A Personal Take on the Facebocalypse | Phil Gomes 

Foreign money funding ‘extremism’ in Canada, says hacker | Canada | The GuardianA hacker who leaked the names and locations of more than 90,000 people who donated money to the Canadian trucker convoy protest has said it exposed how money from abroad had funded “extremism” in the country. In an exclusive interview, the hacker told the Guardian that Canada was “not safe from foreign political manipulation”. “You see a huge amount of money that isn’t even coming from Canada – that’s plain as day,” said the hacker, who belongs to the hacktivist group Anonymous. The leaked data showed that more than 90,000 donations were made via GiveSendGo, with most funds appearing to come from Canada and the US. According to the data, individuals in countries including the UK, the Netherlands, Ireland and Denmark also donated. Amarnath Amarasingam, a professor at Canada’s Queens University and an expert in extremism and social movements, tweeted that of the 92,844 donations, “51,666 (56%) came from the US, 36,202 (29%) came from Canada, and 1,831 (2%) came from the UK.” US-based donations totalled US$3.62m, while Canadians donated US$4.31m, he added.

Hong Kong rights group says website not accessible through some networks | Reuters

UK Home Office demands Big Tech block ‘legal but harmful’ posts | Financial Times and interesting changes in California California to adopt UK-style child data law in global push against Big Tech | Financial Times

US accuses financial website of spreading Russian propaganda | Yahoo Finance – accusation against Zero Hedge

Didi to layoff 20% of employees 

Meta, Google, other American tech giants face EU data blackout as ruling looms on their contracts to transfer vast amounts of user information to US | South China Morning Post 

Hong Kong Arrests Singer Tommy Yuen on National Security Grounds, Restricts Internet | Variety – interesting that this got covered in Variety


Want to buy an Ineos Grenadier? Here’s how | CAR MagazineIn some very rural parts of the UK, for example, we will partner with companies whose franchises are agricultural franchises – JCB, Massey Ferguson, those kind of franchises. They are next to auction centres and livestock centres. Their neighbours are NFU regional offices, that kind of thing. Because that is where the customers go and they live and they work.

Exclusive: Chinese fashion firm Shein on Singapore hiring spree as it shifts key assets there | Reuters and more here Shein shifts parent firm to Singapore | Techasia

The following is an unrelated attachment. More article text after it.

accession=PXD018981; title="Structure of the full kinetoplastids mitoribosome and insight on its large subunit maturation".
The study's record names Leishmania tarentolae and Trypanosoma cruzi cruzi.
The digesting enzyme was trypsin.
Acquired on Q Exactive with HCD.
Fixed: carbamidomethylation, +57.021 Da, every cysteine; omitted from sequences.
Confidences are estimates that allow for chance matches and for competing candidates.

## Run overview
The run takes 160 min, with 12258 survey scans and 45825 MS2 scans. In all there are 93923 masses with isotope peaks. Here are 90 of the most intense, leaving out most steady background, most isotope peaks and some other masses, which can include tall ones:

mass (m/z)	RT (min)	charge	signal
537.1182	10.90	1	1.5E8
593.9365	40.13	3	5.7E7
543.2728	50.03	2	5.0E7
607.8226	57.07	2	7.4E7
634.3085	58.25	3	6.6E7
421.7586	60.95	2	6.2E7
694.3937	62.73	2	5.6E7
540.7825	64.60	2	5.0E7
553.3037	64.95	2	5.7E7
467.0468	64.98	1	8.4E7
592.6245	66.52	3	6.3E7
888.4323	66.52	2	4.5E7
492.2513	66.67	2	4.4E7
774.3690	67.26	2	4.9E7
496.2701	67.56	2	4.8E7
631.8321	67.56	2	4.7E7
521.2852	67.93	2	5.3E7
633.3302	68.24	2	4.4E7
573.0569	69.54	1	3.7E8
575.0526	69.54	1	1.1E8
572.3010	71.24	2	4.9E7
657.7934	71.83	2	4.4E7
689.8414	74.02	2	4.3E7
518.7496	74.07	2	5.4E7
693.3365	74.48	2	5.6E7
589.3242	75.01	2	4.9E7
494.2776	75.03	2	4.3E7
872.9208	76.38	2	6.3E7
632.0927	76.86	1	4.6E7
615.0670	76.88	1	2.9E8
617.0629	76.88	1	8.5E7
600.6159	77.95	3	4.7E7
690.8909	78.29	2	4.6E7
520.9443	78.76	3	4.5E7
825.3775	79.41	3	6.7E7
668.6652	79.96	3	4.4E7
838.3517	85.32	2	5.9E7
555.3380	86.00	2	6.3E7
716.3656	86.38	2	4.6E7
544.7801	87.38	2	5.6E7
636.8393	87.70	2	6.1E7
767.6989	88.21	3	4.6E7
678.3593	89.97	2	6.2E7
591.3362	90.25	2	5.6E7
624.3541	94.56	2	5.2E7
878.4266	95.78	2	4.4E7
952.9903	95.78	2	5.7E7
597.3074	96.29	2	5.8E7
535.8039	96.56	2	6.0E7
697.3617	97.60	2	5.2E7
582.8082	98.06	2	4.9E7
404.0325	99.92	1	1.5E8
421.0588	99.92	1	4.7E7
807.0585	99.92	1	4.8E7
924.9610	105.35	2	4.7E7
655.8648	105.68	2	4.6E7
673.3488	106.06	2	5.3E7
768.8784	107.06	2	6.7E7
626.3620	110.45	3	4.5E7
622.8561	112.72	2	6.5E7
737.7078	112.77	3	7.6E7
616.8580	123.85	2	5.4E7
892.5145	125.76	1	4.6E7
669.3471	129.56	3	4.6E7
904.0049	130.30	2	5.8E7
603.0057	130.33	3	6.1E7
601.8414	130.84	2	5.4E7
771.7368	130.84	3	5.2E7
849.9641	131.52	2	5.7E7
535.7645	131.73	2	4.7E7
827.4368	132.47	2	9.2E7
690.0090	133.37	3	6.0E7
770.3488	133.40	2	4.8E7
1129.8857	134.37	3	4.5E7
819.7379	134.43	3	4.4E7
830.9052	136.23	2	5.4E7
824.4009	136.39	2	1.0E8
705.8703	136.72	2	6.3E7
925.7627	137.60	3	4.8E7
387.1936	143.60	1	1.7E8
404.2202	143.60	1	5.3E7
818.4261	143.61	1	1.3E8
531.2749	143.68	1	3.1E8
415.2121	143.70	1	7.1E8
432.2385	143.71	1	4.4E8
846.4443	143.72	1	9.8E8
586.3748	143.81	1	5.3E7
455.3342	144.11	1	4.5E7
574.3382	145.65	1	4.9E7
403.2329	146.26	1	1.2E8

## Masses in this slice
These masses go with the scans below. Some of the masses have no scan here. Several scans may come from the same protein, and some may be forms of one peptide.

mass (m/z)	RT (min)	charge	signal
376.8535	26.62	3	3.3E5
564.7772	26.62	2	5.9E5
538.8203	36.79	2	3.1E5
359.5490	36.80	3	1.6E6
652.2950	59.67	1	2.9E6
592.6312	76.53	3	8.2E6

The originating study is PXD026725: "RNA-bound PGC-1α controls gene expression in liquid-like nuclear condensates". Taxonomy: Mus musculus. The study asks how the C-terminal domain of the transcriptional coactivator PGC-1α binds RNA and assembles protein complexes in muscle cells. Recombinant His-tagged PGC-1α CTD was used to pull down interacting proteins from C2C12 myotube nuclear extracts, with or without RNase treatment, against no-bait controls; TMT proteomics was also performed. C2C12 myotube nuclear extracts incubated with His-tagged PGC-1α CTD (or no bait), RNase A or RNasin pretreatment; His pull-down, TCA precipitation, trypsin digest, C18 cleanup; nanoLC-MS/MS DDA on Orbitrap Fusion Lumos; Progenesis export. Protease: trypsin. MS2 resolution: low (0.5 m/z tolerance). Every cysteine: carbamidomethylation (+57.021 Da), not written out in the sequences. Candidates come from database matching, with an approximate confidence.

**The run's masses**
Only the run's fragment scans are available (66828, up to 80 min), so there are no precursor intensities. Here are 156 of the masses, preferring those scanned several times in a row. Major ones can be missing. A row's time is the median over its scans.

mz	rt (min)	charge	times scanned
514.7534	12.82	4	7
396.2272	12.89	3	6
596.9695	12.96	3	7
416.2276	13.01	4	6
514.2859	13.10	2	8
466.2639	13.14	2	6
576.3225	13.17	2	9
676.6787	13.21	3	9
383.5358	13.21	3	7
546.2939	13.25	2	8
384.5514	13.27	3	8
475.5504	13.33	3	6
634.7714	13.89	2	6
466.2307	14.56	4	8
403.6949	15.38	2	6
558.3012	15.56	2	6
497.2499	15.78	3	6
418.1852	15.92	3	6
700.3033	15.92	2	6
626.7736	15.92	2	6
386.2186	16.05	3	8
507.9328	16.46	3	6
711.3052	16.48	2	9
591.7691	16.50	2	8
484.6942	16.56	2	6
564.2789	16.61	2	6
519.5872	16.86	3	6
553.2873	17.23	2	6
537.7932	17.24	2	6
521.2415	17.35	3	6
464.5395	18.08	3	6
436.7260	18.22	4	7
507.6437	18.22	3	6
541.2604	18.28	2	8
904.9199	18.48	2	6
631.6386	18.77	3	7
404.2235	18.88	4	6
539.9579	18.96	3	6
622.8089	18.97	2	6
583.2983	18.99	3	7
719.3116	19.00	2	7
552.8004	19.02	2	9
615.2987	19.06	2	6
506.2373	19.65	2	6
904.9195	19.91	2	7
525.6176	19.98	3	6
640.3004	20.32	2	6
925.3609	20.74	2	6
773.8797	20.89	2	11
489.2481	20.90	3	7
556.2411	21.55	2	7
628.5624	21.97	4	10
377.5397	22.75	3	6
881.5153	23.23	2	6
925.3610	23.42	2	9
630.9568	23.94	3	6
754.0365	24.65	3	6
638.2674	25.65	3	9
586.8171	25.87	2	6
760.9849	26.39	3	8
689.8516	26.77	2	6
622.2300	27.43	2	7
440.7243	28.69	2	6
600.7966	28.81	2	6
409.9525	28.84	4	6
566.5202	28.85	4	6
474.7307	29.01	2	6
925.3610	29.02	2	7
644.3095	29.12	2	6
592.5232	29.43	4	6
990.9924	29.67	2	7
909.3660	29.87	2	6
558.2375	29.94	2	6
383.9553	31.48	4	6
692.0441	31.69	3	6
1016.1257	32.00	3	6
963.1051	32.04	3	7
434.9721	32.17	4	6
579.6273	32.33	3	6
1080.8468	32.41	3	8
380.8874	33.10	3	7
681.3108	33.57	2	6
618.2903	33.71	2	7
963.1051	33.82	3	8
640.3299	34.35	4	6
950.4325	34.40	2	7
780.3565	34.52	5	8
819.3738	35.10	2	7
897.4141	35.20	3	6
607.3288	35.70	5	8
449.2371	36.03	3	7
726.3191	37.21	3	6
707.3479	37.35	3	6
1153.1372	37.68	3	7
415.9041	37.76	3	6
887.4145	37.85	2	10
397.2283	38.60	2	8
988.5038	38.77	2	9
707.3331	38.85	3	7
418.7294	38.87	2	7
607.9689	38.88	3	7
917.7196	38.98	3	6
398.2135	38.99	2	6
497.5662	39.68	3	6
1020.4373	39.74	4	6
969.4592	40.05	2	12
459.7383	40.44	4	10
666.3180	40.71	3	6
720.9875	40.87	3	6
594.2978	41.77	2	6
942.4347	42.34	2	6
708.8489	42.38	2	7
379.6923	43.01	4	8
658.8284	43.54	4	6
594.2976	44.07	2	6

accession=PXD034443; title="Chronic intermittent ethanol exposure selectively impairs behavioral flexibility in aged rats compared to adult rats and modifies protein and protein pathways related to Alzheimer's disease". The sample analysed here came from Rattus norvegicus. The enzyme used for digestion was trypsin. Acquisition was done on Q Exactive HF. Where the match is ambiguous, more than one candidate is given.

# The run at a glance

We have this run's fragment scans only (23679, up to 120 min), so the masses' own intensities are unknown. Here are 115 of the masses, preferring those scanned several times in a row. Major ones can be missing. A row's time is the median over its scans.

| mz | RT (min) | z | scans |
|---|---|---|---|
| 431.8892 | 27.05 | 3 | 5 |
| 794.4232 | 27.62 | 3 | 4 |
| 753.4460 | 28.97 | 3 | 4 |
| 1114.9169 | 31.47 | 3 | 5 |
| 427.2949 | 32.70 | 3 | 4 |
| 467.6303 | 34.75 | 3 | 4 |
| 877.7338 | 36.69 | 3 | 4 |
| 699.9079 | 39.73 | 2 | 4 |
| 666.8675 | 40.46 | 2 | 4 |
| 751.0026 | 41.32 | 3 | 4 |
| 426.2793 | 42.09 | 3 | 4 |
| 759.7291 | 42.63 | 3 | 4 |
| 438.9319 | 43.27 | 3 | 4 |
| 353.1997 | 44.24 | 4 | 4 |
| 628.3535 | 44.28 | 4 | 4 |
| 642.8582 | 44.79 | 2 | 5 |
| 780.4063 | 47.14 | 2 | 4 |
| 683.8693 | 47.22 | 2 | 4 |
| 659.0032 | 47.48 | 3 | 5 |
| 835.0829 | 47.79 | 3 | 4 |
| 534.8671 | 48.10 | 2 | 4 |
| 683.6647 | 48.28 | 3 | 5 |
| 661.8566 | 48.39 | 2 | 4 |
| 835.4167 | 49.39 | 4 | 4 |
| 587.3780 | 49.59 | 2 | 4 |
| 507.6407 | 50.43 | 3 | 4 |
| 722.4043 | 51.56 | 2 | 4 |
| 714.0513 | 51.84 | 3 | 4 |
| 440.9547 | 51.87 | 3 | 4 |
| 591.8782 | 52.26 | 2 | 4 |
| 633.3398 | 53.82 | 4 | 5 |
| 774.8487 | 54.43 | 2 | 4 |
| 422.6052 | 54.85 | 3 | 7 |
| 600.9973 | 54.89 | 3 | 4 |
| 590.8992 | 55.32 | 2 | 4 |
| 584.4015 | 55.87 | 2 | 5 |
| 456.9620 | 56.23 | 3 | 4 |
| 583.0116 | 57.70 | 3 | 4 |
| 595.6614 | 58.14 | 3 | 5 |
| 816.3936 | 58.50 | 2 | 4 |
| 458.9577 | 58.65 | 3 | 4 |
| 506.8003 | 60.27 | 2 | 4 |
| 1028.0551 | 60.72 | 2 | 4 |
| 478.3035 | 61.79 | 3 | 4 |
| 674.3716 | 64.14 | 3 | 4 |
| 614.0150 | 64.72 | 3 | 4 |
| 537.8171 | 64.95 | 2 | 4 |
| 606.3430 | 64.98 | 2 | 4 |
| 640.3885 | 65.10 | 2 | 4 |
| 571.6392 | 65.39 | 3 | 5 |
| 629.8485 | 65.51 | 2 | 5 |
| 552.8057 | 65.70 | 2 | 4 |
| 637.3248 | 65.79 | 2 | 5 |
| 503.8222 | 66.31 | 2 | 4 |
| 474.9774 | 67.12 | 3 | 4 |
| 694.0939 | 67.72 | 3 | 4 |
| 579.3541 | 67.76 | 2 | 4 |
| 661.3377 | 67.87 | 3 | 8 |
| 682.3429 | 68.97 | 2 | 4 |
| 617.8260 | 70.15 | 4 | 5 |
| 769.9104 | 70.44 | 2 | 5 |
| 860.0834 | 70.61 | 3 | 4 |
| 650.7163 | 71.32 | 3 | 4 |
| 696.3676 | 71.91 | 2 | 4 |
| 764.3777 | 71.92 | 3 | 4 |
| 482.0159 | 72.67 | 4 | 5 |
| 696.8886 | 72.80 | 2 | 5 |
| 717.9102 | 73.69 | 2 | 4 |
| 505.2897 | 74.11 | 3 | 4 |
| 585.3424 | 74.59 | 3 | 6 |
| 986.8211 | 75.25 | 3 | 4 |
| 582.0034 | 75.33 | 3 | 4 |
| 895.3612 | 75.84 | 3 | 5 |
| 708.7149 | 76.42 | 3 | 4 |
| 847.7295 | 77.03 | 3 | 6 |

Poland Army adds new cyber component with offensive capabilities – The Record by Recorded Future

TikTok Can Circumvent Apple and Google Privacy Protections and Access Full User Data, 2 Studies Say (Exclusive) 

Digital sovereignty: Commission proposes Chips Act 

Lost SpaceX internet satellites show the power of solar weather — Quartz 

Mozilla warns Chrome, Firefox ‘100’ user agents may break sites | Bleeping Computer

How a Saudi woman’s iPhone revealed hacking around the world | National Post 

How Roblox ‘Beamers’ Get Rich Stealing from Children | Vice – basically hacking accounts and stripping the virtual goods for resale

MACAU DAILY TIMES 澳門每日時報 » Cyberattacks knock out sites of Ukrainian army, major banks

Chinese naval vessel aims laser at Australian surveillance plane | Financial Times 


Taiwan to change law to prevent ‘economic espionage’ by China — Radio Free Asia


Intel is betting $5 billion on old semiconductor technology — Quartz 

EETimes – A Big Week for RISC-V 


Chinese MI6 informant gave information to MPs about Huawei threat | The Guardian

Web of no web

Video games’ future is more than the Metaverse: Let’s talk ‘hyper digital reality’ | Playable Futures | 

The metaverse is just a new word for an old idea | MIT Technology Review

Raph Koster’s real talk about a real metaverse | VentureBeat 

How SoftBank’s costly bet on the ‘internet of things’ backfired at Arm | Financial Times – having been in meetings with ARM pre-Softbank acquisition, I wasn’t surprised that things went horribly wrong

Beijing and Shanghai welcome the metaverse as economy slows – Protocol and this time there is state money going in so that there aren’t independent businesses a la Tencent, Baidu, ByteDance etc: Chinese state pumps money into metaverse stakes | Financial Times 

Americans are embracing QR codes. But the FBI says be careful Axios 

Why you can’t have legs in virtual reality (yet) – CNN 

Metaverse’s userbase has grown up to 300,000 users per month / Digital Information World


Motorola and Verizon Announced 5G Neckband For AR and VR Headsets